I BET YOU DIDN’T KNOW YOUR PHONE COULD DO THIS
Our phones and tablets can do almost anything. At the touch of a button, we can video chat with friends in a different country, we can watch our favorite movies, play our favorite games, conduct business from the comfort of our living room couch, document our lives in photographs and videos, get directions to anywhere, track our heart rate or blood sugar levels, manage our calendar, and so much more! It’s safe to say, most of us have come to rely heavily on these devices, and we probably use them much more than we ever intended to. For some of us, all that screentime can be difficult. It can cause eye strain and headaches. It can feel too bright, uncomfortably glary, or look unclear – but it doesn’t have to!
Anyone who struggles with glare, discomfort, eye strain, or blurry words when using a phone or tablet, should know about the colored filter built-in to their device. The right color filter can increase comfort, fluency, and accuracy when reading and using your device; meaning you may be able to read and work on your device for longer periods of time without strain or fatigue.
COLORED OVERLAYS ARE NOW BUILT-IN TO EVERY MOBILE DEVICE
Most of today’s mobile devices (phones and tablets) now have a built-in colored overlay feature. It’s a fantastic feature that can make using a phone or tablet much more comfortable for anyone who struggles with glare, eye strain, headaches, or blurry words. This built-in feature is customizable, easy to use, and will work no matter what app you’re using on your device. So, you can pick the color and density that works best for you, turn it on or off at will, and not have to worry about any incompatibility issues when your device’s operating system updates.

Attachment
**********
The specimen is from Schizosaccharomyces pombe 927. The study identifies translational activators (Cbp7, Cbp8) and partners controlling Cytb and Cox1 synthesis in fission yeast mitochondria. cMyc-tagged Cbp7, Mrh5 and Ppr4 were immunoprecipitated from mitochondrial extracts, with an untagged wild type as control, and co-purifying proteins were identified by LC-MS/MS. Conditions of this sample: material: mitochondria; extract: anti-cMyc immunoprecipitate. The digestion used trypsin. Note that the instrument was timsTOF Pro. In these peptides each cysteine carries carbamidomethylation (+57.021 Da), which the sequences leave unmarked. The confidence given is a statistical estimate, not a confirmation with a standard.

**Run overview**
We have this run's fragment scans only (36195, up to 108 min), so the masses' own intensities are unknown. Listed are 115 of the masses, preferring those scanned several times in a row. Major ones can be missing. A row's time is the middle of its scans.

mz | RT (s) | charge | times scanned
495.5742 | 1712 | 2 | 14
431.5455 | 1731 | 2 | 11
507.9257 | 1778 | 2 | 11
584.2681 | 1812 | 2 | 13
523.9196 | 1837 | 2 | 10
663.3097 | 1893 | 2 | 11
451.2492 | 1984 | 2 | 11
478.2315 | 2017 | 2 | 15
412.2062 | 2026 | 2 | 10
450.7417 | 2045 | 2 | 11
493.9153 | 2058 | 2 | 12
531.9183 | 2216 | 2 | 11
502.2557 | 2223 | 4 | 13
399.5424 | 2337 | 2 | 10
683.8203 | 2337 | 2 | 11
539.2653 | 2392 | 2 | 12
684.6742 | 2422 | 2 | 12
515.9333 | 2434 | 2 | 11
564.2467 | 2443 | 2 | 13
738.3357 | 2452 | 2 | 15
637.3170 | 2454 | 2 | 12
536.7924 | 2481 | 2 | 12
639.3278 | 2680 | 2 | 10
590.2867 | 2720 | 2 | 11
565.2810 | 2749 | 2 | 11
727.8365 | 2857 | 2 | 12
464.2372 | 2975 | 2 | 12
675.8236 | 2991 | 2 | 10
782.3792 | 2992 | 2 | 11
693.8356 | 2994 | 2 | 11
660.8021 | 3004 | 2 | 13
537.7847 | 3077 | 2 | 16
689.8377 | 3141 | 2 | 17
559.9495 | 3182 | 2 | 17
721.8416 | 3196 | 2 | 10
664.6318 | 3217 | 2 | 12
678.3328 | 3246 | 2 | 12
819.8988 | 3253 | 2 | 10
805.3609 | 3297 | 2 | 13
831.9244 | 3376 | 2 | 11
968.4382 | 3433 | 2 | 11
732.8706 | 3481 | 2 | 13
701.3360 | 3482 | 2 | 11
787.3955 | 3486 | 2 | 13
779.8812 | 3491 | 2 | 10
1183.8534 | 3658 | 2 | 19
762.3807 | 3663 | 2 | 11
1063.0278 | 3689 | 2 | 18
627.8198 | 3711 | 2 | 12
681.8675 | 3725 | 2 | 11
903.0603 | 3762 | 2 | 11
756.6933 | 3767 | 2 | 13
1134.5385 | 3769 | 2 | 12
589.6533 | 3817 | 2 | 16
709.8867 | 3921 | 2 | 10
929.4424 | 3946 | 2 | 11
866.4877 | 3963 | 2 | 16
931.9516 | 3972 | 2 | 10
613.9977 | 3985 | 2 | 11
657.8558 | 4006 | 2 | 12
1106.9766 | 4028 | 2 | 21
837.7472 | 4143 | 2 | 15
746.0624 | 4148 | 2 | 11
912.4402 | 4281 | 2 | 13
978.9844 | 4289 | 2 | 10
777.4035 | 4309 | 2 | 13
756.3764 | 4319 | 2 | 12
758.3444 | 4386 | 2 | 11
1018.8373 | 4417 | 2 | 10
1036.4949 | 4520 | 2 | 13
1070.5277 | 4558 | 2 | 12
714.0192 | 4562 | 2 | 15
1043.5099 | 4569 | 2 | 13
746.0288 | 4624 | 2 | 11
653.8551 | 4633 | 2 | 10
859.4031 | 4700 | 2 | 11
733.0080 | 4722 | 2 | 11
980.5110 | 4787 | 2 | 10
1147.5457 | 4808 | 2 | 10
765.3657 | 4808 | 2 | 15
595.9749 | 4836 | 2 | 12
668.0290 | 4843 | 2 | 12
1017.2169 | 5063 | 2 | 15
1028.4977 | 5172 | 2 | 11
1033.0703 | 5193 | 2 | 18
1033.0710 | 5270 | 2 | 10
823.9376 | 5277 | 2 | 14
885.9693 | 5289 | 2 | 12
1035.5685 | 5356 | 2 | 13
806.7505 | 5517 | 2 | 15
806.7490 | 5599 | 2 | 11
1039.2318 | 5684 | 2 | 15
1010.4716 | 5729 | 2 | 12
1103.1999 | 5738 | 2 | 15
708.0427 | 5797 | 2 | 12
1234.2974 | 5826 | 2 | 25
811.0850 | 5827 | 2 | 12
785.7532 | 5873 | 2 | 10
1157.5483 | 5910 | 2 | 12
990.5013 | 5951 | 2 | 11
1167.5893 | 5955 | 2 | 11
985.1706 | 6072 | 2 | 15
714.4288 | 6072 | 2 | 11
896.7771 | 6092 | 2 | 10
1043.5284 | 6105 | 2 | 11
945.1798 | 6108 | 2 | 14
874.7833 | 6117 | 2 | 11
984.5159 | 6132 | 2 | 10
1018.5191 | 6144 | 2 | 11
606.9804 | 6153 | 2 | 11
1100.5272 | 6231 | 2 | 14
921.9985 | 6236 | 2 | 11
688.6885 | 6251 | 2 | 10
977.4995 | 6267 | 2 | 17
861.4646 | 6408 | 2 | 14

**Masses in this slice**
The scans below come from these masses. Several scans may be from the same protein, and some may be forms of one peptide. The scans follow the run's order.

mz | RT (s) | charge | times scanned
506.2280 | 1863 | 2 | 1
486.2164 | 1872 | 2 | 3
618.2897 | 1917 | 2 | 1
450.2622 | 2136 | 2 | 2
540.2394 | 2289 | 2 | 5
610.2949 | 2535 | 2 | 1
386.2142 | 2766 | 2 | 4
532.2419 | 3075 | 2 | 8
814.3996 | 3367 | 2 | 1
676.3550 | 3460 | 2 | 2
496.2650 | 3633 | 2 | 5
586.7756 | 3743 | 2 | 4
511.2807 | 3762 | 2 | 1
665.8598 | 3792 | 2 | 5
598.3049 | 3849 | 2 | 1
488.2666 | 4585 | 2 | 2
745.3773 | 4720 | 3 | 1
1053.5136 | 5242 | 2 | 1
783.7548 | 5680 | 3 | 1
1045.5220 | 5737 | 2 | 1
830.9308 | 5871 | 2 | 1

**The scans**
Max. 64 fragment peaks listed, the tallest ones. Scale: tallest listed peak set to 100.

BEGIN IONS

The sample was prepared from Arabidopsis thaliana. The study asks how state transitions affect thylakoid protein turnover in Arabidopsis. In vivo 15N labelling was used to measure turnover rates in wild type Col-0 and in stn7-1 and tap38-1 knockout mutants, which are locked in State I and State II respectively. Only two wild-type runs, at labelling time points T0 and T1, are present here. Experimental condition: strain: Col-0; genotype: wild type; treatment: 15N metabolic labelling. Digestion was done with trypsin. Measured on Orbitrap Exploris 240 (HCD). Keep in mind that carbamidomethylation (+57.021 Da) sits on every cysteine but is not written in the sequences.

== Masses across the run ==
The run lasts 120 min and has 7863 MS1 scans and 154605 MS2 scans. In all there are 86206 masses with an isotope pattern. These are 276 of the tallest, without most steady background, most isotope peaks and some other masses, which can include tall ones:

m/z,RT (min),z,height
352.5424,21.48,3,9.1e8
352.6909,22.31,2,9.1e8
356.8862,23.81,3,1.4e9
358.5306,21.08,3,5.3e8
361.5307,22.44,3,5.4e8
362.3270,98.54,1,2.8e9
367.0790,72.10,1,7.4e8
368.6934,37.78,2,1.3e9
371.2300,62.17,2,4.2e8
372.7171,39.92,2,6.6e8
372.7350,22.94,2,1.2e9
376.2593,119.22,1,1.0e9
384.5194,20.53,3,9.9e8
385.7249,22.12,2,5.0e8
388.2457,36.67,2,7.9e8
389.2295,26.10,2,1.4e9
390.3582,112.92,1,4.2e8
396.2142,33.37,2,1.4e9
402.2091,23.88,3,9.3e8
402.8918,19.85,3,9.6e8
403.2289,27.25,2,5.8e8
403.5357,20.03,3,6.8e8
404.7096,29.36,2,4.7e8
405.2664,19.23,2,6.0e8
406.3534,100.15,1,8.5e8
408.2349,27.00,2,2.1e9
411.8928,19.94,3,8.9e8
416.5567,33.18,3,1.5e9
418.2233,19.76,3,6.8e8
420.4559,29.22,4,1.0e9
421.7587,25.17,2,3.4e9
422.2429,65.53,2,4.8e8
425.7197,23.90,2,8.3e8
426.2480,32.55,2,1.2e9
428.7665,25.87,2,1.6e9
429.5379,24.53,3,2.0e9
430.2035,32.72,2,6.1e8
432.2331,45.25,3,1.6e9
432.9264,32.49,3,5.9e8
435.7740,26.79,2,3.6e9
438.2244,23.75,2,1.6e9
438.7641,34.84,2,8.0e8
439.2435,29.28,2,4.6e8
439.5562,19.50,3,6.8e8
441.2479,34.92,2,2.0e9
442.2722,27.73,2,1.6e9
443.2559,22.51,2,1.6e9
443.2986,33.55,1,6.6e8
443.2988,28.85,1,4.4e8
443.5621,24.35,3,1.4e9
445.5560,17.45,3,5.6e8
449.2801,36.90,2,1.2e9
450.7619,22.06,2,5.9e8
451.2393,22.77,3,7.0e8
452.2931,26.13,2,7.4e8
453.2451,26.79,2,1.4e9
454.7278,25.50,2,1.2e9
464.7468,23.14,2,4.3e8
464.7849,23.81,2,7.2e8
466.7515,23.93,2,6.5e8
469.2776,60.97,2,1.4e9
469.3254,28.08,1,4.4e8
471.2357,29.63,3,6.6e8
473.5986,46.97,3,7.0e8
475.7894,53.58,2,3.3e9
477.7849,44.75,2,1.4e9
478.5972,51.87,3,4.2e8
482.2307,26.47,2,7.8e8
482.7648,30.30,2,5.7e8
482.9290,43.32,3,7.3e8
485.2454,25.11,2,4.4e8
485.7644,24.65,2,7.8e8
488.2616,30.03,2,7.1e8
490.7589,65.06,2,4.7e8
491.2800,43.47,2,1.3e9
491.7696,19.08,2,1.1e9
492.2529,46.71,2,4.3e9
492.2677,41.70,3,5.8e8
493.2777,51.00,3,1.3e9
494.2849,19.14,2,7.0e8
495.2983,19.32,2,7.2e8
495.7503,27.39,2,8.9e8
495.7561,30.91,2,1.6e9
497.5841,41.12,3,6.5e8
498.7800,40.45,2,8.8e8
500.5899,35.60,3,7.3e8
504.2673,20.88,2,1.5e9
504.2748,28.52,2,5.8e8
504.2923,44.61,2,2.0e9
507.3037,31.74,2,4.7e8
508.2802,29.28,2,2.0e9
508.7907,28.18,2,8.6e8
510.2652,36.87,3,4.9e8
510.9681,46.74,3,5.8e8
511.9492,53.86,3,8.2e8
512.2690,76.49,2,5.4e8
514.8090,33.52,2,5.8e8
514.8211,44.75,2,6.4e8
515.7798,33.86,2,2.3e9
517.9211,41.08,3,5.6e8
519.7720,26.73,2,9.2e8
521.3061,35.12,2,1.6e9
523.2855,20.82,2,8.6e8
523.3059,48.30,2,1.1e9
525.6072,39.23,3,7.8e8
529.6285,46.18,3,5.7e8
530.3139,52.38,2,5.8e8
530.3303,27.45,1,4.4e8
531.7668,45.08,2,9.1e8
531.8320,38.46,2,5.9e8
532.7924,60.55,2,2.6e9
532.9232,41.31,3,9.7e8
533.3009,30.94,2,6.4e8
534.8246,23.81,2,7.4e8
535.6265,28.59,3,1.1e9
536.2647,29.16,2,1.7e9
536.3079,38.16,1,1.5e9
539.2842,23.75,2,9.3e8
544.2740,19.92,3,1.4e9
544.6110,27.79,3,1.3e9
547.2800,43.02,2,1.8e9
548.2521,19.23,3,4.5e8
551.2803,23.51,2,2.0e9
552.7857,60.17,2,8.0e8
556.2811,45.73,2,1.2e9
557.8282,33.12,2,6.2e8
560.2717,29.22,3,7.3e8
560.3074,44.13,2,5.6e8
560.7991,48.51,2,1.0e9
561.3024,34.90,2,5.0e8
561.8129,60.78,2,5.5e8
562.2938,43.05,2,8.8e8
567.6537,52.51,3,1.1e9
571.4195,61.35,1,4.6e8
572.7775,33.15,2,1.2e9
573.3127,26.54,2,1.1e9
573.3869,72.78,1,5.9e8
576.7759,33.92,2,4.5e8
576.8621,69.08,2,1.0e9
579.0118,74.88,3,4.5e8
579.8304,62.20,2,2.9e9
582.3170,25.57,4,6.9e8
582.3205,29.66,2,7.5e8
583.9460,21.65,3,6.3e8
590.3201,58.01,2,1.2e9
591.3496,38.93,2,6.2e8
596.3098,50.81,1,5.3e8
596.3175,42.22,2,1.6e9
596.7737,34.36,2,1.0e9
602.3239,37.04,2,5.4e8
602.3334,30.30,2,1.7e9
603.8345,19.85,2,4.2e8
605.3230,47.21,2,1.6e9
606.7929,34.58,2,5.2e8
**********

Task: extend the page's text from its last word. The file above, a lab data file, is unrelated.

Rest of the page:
THE FEATURE CAN BE HARD TO FIND IF YOU DON’T KNOW WHERE TO LOOK
Most people have no idea the colored overlay feature even exists because it’s usually buried deep within your device’s accessibility settings. Here are a few tips on how to find and turn it on.
- iPhone/iPad: Go to Settings > General > Accessibility > Display Accommodations and select Color Filters. When you turn on Color Filters, you’ll want to ignore the four preset color schemes they offer and instead select the last option, “Color Tint,” to create your own color filter. “Color Tint” will then give you two sliders (hue and intensity) to manipulate until you reach the filter that works best for you.
- Android (may differ slightly by brand of device): Go to Settings>Accessibility>Visibility Enhancements and Click “Add Color Filter.” Select your preferred color and adjust the density using the scroll bar.
MAC COMPUTERS ALSO HAVE THE BUILT-IN COLOR TINT ACCESSIBILITY SETTING
We’d like to give some big props to Apple for extending the color tint accessibility setting to their MAC computers! It works similarly to how the feature works on the phone and tablet, meaning you can have the relief of color on your computer screen at the tap of a button. No more need to try and piece together multiple colored overlays to fit the size of your screen, this digital color tint is built right in! See the links below for specific instructions on how to turn on the Color Tint filter on your MAC.
YOU STILL WON’T FIND THIS FEATURE ON YOUR PC
Sadly, this built-in feature hasn’t made it to PCs yet, as far as we can tell. The only thing you’ll find there, are colored filters intended to assist the color blind, inverted colors, or a grayscale option. But not to fear, we’re sure it’s coming soon! In the meantime, you can download a free screen color filter called ColorVeil from east-tec. East-tec makes security software, so you can be sure this free download won’t harm your computer.